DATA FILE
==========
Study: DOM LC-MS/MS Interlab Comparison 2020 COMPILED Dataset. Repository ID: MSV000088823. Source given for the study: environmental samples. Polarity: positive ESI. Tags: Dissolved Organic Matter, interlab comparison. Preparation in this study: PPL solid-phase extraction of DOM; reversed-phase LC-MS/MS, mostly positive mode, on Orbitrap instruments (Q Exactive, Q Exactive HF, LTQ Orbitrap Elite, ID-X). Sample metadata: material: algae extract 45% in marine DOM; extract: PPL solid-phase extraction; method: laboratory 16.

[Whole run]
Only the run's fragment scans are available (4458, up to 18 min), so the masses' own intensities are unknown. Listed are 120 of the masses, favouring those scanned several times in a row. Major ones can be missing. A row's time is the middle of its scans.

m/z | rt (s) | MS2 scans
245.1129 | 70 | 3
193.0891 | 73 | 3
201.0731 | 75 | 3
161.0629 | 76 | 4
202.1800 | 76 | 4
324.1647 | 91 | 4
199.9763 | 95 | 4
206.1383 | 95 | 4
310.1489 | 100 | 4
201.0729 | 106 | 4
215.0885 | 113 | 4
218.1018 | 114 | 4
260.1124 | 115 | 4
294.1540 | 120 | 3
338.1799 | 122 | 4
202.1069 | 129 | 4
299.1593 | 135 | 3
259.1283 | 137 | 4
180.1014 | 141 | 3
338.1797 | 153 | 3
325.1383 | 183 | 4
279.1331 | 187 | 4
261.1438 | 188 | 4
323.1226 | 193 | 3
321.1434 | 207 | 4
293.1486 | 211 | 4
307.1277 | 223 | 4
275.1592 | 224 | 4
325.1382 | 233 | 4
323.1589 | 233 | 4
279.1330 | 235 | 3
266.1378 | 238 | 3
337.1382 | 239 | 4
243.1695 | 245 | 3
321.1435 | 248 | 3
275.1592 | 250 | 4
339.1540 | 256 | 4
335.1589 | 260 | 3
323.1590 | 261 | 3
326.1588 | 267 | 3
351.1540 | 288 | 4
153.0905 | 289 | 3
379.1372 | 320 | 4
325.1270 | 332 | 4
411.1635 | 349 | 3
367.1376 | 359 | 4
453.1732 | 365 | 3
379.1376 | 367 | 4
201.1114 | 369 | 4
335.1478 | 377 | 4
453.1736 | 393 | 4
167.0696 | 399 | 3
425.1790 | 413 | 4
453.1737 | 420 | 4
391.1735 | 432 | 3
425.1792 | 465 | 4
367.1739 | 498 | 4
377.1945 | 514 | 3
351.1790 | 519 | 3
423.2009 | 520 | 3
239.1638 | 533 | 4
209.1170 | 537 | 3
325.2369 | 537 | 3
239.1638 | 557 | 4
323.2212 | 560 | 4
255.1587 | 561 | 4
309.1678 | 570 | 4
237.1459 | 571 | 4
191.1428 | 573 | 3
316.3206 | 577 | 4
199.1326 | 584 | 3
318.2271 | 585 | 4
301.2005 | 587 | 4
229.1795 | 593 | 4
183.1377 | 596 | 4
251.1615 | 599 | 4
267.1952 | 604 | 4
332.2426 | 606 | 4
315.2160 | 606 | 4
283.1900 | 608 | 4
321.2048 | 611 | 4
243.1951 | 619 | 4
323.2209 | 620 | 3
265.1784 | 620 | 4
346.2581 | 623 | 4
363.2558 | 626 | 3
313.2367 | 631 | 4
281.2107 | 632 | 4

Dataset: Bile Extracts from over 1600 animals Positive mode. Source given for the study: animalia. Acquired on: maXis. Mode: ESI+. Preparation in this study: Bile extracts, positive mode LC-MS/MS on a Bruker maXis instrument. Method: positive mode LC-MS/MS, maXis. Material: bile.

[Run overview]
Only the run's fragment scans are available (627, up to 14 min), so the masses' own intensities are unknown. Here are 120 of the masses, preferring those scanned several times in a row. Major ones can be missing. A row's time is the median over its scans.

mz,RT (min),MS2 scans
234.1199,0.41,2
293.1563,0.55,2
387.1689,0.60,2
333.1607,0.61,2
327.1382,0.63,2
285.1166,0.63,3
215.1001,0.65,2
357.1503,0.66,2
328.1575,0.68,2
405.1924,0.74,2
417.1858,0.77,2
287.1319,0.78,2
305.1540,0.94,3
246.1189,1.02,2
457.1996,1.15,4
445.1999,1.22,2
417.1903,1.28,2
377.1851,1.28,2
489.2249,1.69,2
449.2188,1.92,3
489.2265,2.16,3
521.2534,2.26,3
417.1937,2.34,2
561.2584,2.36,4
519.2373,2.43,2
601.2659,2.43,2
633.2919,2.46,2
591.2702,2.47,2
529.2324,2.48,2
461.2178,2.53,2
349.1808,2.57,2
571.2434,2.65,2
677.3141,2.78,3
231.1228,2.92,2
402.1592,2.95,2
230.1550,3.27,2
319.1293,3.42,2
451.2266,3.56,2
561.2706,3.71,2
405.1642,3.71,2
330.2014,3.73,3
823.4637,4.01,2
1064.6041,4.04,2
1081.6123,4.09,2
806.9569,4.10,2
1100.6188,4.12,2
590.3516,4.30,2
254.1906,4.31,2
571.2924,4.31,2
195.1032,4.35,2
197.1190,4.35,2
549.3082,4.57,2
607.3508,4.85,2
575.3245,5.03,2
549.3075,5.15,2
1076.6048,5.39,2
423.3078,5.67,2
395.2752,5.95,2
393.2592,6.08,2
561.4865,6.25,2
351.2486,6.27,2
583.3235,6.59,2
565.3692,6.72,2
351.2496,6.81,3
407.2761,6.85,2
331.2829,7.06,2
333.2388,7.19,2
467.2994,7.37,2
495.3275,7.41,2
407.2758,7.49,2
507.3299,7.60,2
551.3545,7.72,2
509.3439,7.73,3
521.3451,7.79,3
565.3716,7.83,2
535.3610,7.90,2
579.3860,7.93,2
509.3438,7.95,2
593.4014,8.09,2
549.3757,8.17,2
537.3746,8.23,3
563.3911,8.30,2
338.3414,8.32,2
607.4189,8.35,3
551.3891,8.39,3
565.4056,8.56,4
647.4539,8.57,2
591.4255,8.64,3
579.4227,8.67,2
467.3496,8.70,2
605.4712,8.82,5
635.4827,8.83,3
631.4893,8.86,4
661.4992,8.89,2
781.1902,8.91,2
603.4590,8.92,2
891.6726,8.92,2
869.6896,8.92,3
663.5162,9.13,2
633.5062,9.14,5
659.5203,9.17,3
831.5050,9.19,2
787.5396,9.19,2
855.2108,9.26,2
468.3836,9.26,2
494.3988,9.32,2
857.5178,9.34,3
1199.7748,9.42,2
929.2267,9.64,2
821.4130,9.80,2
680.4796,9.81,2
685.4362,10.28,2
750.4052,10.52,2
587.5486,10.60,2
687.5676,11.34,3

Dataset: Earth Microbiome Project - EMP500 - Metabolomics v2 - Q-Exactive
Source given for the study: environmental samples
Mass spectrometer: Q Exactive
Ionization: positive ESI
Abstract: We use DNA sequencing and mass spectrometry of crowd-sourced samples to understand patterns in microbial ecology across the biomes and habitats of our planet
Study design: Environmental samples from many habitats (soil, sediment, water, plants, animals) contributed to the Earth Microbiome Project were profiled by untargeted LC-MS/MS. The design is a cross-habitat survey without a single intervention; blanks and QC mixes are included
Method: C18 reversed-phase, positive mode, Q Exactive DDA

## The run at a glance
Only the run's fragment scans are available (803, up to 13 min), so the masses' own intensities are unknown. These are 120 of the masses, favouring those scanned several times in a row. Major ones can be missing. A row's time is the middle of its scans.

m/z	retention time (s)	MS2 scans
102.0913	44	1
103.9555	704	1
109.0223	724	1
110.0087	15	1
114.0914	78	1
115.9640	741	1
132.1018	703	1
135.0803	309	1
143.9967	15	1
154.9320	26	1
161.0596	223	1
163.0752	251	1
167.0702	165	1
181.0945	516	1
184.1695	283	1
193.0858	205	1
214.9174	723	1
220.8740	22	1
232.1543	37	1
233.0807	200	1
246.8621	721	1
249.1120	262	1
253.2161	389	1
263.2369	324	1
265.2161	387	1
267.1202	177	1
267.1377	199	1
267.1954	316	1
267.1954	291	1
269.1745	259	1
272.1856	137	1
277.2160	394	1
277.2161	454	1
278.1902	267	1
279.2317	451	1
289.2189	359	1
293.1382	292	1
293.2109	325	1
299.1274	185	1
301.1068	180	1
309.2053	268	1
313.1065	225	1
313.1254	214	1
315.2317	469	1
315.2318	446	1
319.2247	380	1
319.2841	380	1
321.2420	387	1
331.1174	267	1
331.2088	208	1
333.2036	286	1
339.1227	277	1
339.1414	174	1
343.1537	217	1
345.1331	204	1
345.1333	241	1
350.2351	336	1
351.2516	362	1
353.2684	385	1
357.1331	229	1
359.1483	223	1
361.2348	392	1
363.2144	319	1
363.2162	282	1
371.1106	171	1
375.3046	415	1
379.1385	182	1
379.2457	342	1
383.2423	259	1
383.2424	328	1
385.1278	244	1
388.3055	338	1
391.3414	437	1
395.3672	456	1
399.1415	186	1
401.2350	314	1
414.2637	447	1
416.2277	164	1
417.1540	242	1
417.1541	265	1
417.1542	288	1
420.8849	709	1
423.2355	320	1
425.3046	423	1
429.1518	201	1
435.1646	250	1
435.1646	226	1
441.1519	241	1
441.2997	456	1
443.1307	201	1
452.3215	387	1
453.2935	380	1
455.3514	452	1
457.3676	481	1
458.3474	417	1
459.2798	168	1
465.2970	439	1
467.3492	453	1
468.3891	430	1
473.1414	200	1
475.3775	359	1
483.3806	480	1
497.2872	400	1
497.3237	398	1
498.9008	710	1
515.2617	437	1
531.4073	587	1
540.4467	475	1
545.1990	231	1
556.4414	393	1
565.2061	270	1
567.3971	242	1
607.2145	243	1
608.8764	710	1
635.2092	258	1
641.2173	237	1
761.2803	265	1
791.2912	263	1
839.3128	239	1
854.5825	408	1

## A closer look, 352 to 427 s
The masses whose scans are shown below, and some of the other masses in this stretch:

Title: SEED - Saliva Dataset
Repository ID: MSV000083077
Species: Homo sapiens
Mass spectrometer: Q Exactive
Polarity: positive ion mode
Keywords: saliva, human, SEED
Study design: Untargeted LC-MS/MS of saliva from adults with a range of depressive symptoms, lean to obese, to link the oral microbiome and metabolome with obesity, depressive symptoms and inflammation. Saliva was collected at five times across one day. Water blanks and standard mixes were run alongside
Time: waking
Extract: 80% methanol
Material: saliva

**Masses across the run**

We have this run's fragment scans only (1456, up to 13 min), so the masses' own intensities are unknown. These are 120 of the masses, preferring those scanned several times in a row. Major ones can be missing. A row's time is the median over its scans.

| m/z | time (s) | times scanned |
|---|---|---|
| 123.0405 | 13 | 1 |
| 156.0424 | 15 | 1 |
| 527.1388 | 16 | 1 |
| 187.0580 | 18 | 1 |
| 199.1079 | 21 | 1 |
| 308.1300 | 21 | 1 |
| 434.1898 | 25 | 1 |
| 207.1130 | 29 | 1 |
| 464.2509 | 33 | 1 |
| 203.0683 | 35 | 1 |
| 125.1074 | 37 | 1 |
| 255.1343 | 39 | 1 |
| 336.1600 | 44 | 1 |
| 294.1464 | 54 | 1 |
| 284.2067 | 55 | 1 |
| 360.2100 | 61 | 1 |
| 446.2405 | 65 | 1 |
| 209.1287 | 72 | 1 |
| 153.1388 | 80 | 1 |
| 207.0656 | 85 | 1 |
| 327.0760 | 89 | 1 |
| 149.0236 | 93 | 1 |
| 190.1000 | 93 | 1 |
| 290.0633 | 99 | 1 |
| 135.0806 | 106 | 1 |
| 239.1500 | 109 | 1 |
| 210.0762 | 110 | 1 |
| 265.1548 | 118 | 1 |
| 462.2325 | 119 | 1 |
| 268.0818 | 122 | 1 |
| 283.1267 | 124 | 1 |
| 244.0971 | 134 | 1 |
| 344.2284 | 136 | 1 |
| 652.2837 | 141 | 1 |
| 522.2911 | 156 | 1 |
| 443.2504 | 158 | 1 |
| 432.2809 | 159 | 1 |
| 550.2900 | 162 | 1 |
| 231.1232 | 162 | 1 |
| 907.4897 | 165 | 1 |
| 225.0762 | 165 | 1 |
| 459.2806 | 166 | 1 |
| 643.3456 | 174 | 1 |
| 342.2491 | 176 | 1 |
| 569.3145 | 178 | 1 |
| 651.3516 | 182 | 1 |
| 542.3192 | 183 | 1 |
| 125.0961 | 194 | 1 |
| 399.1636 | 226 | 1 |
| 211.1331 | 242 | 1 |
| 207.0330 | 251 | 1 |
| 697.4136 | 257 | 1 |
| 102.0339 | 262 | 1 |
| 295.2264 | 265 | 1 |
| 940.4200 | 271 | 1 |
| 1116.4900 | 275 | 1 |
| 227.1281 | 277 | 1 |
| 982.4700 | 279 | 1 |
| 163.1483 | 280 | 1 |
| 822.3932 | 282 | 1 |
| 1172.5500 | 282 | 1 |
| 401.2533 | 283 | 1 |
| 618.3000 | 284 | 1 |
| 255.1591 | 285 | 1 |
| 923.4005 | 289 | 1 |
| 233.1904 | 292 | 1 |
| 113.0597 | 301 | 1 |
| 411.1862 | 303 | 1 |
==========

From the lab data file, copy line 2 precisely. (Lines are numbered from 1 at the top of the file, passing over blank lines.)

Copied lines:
[Whole run]